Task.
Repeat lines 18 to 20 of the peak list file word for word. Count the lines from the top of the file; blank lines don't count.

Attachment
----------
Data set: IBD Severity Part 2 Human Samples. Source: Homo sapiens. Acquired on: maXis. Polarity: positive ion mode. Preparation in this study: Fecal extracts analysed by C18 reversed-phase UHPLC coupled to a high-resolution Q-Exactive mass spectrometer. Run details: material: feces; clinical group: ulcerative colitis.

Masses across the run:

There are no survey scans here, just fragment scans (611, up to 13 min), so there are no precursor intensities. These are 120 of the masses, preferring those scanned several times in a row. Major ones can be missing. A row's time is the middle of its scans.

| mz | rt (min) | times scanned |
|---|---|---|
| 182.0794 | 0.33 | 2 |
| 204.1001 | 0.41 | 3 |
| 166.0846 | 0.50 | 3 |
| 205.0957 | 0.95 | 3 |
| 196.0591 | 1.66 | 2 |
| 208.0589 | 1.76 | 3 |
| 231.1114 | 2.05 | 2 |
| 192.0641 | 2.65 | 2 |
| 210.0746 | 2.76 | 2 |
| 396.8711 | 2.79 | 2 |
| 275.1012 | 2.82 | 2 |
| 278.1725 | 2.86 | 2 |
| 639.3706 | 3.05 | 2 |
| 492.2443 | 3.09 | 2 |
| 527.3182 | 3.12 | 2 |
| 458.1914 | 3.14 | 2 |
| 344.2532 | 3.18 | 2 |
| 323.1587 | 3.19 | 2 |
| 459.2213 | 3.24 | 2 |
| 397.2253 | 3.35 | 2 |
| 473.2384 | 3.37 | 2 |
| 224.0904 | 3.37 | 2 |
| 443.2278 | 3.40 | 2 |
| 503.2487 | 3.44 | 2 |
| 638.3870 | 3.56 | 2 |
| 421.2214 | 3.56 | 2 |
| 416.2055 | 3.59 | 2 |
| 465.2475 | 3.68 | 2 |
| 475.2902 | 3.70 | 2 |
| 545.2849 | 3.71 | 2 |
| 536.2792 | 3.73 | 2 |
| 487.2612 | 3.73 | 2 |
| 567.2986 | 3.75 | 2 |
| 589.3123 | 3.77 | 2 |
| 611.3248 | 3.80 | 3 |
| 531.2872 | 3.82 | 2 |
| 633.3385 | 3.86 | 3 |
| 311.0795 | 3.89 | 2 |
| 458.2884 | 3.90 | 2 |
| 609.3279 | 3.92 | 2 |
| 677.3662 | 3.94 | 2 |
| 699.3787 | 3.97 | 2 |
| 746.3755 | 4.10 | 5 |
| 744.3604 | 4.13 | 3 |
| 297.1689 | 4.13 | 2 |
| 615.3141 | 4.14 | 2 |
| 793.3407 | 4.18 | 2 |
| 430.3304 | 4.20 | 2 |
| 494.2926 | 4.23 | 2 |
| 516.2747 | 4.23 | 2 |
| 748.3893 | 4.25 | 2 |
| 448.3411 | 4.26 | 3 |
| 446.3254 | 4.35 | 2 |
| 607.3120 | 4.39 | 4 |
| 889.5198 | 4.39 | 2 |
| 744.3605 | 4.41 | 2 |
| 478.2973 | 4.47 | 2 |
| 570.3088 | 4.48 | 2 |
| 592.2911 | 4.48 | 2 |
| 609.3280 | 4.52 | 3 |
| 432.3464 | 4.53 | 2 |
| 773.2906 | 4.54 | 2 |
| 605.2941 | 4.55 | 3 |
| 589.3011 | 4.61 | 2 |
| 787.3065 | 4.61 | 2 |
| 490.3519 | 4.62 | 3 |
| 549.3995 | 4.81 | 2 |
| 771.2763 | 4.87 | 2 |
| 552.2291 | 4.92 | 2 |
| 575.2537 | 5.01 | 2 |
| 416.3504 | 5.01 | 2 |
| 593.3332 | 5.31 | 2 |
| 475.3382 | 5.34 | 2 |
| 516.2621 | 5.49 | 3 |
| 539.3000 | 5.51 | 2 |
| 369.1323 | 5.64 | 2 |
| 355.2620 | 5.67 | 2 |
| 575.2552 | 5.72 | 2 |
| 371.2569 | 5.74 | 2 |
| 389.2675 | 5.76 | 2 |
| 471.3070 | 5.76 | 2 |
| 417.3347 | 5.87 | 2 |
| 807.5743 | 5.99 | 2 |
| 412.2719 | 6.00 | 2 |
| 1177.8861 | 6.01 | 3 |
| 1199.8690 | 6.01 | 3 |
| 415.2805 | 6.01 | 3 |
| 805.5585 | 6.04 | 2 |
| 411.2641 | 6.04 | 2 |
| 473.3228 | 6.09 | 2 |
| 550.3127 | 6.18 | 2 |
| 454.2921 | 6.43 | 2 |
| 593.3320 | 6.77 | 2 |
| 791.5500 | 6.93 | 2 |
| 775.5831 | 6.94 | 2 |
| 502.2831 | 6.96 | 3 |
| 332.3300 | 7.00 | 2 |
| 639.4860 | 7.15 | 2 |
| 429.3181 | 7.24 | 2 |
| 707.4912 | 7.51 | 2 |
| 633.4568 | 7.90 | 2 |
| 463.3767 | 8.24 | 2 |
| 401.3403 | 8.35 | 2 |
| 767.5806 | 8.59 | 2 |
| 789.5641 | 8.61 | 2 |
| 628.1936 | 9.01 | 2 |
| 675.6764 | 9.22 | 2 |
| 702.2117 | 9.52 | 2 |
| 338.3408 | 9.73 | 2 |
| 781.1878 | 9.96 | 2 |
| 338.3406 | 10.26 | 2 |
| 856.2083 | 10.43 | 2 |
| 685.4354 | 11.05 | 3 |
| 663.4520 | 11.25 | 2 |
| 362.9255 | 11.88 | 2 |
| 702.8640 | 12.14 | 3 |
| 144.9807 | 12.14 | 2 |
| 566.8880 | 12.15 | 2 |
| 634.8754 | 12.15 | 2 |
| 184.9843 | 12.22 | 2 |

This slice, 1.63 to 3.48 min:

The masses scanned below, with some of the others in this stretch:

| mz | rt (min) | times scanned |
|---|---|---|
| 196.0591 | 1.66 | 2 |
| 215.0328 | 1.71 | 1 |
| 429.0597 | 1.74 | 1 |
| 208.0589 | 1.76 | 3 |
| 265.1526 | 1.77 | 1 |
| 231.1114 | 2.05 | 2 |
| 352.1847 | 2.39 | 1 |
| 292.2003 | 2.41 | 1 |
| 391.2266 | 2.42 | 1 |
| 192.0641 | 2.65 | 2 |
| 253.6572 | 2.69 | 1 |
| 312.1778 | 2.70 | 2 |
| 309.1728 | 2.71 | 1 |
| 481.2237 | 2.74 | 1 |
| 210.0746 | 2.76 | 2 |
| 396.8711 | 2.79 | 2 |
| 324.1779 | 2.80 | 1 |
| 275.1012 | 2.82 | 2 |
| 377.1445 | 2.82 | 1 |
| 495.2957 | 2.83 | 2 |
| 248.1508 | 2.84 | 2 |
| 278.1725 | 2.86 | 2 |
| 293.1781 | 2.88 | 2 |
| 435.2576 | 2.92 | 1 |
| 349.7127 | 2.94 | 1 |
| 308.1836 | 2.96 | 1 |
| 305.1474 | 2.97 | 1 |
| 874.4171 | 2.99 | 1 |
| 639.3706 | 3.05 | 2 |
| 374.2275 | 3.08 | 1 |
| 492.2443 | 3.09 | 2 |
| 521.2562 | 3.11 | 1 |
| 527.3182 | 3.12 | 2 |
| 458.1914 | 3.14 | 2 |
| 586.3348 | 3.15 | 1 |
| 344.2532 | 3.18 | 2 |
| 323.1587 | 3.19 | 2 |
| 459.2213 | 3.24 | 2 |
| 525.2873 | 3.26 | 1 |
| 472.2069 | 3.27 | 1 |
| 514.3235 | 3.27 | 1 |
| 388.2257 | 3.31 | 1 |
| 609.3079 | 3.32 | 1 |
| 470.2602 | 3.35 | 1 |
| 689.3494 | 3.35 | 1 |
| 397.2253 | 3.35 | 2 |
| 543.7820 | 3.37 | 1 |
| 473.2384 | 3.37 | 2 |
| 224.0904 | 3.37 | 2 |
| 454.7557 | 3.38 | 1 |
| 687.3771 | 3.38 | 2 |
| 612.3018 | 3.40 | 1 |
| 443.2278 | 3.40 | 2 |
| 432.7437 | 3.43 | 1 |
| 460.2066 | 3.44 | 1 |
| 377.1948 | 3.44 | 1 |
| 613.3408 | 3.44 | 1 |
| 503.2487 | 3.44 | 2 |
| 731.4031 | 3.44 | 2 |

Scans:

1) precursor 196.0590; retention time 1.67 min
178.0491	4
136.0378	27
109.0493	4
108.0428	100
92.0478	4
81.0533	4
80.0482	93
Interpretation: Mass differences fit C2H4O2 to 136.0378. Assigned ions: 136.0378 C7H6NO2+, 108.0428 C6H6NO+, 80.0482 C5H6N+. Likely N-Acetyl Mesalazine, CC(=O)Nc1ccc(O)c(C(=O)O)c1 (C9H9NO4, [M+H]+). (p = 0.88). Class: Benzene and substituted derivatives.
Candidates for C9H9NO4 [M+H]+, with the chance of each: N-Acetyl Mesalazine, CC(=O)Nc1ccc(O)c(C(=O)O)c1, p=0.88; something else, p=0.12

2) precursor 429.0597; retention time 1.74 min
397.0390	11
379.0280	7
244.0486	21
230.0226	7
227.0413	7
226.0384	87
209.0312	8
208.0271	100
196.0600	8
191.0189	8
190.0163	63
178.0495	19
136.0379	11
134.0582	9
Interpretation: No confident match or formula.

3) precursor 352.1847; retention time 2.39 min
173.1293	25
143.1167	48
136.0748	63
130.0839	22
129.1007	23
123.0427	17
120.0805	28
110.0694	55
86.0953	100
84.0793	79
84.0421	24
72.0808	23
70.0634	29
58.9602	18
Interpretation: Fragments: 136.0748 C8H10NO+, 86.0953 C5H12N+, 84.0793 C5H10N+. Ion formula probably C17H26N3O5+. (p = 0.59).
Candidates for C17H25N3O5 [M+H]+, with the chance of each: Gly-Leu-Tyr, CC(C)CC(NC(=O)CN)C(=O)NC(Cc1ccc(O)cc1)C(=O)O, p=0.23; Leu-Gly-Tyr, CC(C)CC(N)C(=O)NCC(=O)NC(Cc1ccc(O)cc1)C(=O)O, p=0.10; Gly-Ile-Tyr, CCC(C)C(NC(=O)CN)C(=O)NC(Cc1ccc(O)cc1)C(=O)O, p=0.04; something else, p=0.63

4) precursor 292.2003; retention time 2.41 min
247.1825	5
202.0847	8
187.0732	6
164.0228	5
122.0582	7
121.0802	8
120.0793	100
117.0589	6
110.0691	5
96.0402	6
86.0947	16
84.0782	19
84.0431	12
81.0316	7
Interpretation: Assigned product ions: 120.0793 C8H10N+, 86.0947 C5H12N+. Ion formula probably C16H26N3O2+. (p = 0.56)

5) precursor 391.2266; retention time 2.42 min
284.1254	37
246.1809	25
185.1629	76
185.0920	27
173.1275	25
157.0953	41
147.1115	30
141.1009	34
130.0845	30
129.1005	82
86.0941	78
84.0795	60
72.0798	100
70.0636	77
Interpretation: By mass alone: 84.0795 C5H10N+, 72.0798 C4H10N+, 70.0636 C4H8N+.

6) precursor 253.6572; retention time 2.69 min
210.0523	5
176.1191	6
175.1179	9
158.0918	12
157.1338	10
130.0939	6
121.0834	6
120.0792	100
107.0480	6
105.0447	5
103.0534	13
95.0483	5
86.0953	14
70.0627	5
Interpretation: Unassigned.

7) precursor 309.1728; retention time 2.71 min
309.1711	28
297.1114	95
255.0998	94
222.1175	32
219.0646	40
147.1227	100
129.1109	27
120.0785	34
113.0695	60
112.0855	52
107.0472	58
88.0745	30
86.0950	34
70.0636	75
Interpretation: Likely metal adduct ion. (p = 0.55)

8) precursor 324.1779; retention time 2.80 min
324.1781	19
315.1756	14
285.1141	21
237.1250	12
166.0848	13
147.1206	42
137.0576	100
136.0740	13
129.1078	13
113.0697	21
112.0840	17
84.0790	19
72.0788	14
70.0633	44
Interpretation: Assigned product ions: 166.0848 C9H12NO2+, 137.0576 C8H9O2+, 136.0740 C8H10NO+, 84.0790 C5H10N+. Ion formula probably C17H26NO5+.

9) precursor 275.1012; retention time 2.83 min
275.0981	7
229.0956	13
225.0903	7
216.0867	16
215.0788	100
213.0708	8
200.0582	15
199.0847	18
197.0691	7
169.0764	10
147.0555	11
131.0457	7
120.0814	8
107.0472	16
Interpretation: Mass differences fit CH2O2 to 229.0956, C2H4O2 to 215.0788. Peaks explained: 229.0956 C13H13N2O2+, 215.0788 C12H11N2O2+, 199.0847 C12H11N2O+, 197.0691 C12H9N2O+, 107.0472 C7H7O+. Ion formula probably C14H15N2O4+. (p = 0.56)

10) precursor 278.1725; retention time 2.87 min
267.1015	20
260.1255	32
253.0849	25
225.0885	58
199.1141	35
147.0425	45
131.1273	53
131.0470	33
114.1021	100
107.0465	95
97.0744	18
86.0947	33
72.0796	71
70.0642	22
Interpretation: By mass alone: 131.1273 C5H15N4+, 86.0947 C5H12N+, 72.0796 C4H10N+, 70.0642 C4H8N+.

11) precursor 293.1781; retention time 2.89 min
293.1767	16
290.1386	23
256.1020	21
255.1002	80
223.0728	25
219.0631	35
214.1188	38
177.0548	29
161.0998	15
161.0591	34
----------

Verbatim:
| 639.3706 | 3.05 | 2 |
| 492.2443 | 3.09 | 2 |
| 527.3182 | 3.12 | 2 |